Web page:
Persistence Pays Off in Sale of Idaho Pass-Through Entity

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[co-author: Steven N.J. Wlodychack]
 
Retired Navy SEALs apparently have a persistence that other taxpayers may not have. Case in point (literally)—Noell Industries, Inc. v. Idaho State Tax Commission, decided on May 22, 2020, by the Idaho Supreme Court.

Upholding a decision of the district court, the majority of the Idaho Supreme Court ruled that $120 million of gain on the sale of the membership interest in a limited liability company doing business in the state by an S corporation-member that itself had no business activities in the state does not constitute apportionable business income and was erroneously taxed by Idaho. The Idaho State Tax Commission had held to the contrary and was therefore overruled.

The Noell Industries case is another in a series of recent cases around the country focusing on which state or states can tax gains on a sale of either ownership interests in, or the underlying assets of, a business operating as a pass-through entity (PTE). As the court’s ruling suggests, the critical question is whether income is ‘‘business income’’ or ‘‘nonbusiness income’’ (or, in the parlance of the new model apportionment regulations of the Multistate Tax Commission (MTC), ‘‘apportionable income’’ or ‘‘allocable income,’’ respectively) in order to properly source income to the ‘‘right’’ state for income tax purposes.

The court properly (in our opinion) pointed out that the analysis requires consideration of principles on the limits of state taxation under the Due Process and Commerce Clauses of the U.S. Constitution and the state statutes developed in response to those concerns. Under unitary business principles laid down by the U.S. Supreme Court, business income is income that is subject to income tax in any state in which the activity occurs subject to apportionment, while nonbusiness income is allocable to a specific state and only subject to tax there. In the context of the sale of equity interests in a PTE, that decision is crucial in determining which state or states can tax the gain. The court’s thoughtful ruling and discussion of this issue could be useful to taxpayers in other states.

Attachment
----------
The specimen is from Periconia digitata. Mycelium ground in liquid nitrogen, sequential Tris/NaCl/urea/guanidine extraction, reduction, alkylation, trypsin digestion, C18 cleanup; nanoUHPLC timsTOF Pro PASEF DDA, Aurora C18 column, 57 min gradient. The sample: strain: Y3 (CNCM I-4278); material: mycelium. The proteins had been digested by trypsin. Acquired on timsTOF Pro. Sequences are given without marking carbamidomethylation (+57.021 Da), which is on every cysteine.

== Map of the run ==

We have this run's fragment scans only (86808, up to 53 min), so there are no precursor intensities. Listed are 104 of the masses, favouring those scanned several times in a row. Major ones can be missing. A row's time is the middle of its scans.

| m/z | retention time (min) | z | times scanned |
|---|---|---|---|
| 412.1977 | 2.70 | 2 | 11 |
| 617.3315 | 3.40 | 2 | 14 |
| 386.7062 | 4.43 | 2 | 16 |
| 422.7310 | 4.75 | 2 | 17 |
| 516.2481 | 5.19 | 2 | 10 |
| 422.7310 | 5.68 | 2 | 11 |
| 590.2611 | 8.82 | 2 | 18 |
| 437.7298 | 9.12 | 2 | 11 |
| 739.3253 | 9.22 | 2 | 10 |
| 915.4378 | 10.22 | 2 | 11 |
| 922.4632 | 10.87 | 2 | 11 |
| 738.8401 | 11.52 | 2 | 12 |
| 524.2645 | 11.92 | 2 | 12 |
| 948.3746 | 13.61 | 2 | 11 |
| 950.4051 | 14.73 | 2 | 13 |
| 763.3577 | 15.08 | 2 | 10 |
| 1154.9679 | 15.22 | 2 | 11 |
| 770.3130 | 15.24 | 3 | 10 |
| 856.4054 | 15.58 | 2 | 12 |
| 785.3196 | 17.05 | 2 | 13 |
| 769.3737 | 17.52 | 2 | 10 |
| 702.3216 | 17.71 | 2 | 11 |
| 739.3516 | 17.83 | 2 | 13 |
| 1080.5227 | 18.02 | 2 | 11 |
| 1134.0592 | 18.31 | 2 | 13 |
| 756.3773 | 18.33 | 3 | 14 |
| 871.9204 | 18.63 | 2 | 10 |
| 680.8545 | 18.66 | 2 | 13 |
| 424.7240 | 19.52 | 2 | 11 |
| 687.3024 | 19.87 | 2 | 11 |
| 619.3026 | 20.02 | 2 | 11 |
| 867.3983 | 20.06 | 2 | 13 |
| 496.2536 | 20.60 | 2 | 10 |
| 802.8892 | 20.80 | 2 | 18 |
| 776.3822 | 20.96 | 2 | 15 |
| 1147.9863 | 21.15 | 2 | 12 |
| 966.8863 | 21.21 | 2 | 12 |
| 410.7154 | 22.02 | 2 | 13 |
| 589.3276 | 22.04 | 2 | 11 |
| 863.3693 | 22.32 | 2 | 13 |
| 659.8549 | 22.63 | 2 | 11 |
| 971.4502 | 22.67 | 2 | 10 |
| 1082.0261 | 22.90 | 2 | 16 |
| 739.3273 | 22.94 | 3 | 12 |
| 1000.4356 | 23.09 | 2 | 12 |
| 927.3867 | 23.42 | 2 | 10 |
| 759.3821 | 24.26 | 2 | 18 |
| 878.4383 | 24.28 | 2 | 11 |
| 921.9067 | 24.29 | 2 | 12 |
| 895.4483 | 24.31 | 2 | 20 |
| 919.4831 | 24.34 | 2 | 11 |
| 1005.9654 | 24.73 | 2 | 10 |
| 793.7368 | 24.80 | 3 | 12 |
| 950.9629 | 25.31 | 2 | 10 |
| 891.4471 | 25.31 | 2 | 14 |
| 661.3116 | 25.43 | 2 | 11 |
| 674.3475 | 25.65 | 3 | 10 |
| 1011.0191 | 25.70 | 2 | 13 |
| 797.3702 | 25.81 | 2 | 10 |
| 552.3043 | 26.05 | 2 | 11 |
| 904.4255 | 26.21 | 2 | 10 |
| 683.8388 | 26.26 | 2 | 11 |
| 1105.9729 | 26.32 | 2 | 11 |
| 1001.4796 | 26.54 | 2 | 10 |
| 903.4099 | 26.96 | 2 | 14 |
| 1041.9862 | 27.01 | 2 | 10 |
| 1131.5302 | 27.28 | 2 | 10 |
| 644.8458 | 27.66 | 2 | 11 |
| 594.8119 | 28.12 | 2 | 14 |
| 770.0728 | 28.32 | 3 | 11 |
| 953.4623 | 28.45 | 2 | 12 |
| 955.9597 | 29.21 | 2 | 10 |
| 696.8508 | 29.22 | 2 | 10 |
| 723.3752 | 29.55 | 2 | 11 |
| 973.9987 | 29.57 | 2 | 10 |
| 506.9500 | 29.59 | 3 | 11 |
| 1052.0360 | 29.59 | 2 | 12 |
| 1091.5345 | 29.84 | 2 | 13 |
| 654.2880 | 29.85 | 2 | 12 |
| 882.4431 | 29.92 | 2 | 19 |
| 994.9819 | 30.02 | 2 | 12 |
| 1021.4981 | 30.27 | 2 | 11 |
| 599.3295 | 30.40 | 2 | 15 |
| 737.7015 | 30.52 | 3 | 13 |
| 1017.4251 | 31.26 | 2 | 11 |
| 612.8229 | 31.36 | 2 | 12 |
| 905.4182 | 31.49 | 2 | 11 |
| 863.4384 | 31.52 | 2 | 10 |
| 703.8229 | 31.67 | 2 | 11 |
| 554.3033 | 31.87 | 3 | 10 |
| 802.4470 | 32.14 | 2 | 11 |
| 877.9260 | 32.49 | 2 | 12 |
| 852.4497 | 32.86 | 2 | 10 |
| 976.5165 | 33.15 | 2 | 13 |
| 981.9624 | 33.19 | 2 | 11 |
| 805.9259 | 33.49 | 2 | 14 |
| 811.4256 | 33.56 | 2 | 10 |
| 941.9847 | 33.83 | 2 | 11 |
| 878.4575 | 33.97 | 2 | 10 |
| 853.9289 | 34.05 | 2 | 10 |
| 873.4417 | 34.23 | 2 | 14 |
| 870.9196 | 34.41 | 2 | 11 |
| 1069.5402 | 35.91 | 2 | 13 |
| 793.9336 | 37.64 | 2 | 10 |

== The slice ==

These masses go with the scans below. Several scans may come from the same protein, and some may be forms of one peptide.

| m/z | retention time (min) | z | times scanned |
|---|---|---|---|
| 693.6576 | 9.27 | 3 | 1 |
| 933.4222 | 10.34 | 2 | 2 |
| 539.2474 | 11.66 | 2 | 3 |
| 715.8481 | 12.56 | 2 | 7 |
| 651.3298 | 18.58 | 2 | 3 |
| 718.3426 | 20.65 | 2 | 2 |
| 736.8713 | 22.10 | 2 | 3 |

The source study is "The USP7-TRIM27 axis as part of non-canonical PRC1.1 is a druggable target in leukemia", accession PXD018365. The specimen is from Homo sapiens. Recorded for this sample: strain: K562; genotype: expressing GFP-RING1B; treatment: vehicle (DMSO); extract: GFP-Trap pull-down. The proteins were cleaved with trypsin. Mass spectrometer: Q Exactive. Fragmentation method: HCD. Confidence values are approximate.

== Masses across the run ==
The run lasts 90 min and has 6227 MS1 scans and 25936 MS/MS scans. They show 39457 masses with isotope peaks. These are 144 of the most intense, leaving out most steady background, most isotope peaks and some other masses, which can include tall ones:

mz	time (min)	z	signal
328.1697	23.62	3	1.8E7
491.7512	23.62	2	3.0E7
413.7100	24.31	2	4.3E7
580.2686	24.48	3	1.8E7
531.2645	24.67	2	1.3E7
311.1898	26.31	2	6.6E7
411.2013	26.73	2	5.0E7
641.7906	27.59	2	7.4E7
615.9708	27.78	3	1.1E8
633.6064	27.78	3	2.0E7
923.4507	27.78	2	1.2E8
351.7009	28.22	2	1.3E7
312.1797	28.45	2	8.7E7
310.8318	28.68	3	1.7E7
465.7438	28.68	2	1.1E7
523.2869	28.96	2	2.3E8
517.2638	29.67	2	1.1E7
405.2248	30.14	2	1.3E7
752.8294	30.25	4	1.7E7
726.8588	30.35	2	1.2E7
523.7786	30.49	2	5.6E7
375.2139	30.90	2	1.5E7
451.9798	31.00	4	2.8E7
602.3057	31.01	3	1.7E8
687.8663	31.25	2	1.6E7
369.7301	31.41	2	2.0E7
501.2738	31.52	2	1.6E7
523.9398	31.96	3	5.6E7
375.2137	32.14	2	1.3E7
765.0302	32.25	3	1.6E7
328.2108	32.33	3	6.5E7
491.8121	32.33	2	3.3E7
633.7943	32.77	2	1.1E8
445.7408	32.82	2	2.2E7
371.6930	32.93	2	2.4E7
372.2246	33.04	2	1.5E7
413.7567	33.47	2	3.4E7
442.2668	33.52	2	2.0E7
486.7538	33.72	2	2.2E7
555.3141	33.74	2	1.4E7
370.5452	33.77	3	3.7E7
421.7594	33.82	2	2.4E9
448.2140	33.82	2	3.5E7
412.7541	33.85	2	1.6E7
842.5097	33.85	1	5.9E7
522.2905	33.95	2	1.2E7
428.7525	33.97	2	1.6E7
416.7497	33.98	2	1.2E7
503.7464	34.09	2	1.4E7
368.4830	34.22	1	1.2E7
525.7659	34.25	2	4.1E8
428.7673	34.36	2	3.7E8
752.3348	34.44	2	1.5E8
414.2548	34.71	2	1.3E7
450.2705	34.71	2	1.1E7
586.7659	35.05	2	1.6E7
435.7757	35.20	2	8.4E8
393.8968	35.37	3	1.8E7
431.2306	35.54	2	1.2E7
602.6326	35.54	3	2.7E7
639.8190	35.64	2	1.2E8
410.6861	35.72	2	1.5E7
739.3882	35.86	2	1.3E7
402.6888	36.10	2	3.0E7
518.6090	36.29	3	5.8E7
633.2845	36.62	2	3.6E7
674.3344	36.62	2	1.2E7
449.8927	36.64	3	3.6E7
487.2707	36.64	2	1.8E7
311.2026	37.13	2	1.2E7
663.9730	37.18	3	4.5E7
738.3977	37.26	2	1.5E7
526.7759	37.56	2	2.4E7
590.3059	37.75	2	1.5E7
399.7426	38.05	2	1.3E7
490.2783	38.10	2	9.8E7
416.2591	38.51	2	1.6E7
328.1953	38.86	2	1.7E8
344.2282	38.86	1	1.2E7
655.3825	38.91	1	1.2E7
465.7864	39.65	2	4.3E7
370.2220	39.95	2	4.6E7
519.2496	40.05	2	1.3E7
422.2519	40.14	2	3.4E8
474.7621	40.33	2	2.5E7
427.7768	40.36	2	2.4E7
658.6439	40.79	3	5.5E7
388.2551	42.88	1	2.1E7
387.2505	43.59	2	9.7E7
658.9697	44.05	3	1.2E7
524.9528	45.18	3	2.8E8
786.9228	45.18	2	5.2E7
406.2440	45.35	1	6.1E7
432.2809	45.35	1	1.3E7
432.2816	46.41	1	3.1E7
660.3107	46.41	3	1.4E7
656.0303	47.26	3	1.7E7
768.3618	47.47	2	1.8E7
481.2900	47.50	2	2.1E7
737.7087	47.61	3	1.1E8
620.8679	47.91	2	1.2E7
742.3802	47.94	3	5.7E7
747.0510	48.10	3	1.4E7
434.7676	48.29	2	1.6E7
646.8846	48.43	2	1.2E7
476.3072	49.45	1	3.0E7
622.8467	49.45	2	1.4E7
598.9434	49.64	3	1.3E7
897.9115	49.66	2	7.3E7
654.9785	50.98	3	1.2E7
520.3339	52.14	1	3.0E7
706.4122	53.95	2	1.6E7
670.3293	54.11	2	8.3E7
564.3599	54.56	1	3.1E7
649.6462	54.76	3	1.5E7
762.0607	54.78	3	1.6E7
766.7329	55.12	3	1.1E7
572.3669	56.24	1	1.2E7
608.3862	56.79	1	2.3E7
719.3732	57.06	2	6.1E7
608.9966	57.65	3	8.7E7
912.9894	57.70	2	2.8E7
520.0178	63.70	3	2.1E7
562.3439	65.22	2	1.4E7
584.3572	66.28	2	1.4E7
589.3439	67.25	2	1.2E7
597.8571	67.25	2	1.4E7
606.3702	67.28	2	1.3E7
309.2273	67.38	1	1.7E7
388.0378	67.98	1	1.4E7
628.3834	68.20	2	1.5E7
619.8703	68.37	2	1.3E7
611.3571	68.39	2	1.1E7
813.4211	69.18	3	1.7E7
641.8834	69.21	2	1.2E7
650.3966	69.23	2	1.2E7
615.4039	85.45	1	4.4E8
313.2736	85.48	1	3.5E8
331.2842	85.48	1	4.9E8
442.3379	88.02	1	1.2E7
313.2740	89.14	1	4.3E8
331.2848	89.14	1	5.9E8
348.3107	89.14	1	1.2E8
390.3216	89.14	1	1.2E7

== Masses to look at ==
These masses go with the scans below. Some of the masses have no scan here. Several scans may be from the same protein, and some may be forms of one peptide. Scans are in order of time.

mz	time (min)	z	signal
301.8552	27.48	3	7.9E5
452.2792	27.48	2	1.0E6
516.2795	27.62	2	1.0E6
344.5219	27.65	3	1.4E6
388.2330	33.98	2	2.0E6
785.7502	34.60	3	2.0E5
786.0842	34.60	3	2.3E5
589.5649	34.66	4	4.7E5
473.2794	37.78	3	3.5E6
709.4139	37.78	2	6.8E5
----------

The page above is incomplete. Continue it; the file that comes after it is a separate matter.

First, some important background. Mike Noell was a retired Navy SEAL who, from his experience in battlefronts throughout the world, thought he could develop better protective tactical gear for the military, law enforcement, and ultimately, outdoors enthusiasts. He founded Noell Industries, Inc. in his garage in Virginia in 1993. Noell Industries elected from inception to be treated as an S corporation. In 2003, Noell Industries transferred its net assets to a Virginia limited liability company Mr. Noell created named Blackhawk Industrial Products Group Unlimited, LLC (Blackhawk), in exchange for 78.54% of the membership interests of Blackhawk. The remaining interests in Blackhawk were subscribed by other investors. Blackhawk operated in multiple states.

In 2004, Blackhawk opened a facility in Idaho and in 2007 leased a factory in Boise that operated as its ‘‘West Coast operations center,’’ but ultimately expanded to become one of four U.S. factories producing duty gear, body armor, holsters, and other outdoor hunting products. By 2010, Blackhawk operated in substantially all states and the court found that it owned approximately $20 million of real and personal property in Idaho. In contrast, the court also found that Noell Industries, the corporate member of Blackhawk, never owned any real property located in Idaho. Instead, the court found that other than owning the majority interest in Blackhawk, Noell Industries simply leased real property located in Virginia to Blackhawk. Almost all of Noell Industries’ income came directly from Blackhawk. As an owner of Blackhawk, Noell Industries annually filed returns with and paid tax to Idaho on its apportioned share of Blackhawk's income. Noell Industries had no employees following the formation of Blackhawk.

Republished with permission. The complete article, "Persistence Pays Off in Sale of Idaho Pass-Through Entity," was first published by Bloomberg Tax on July 30, 2020.

DISCLAIMER: Because of the generality of this update, the information provided herein may not be applicable in all situations and should not be acted upon without specific legal advice based on particular situations.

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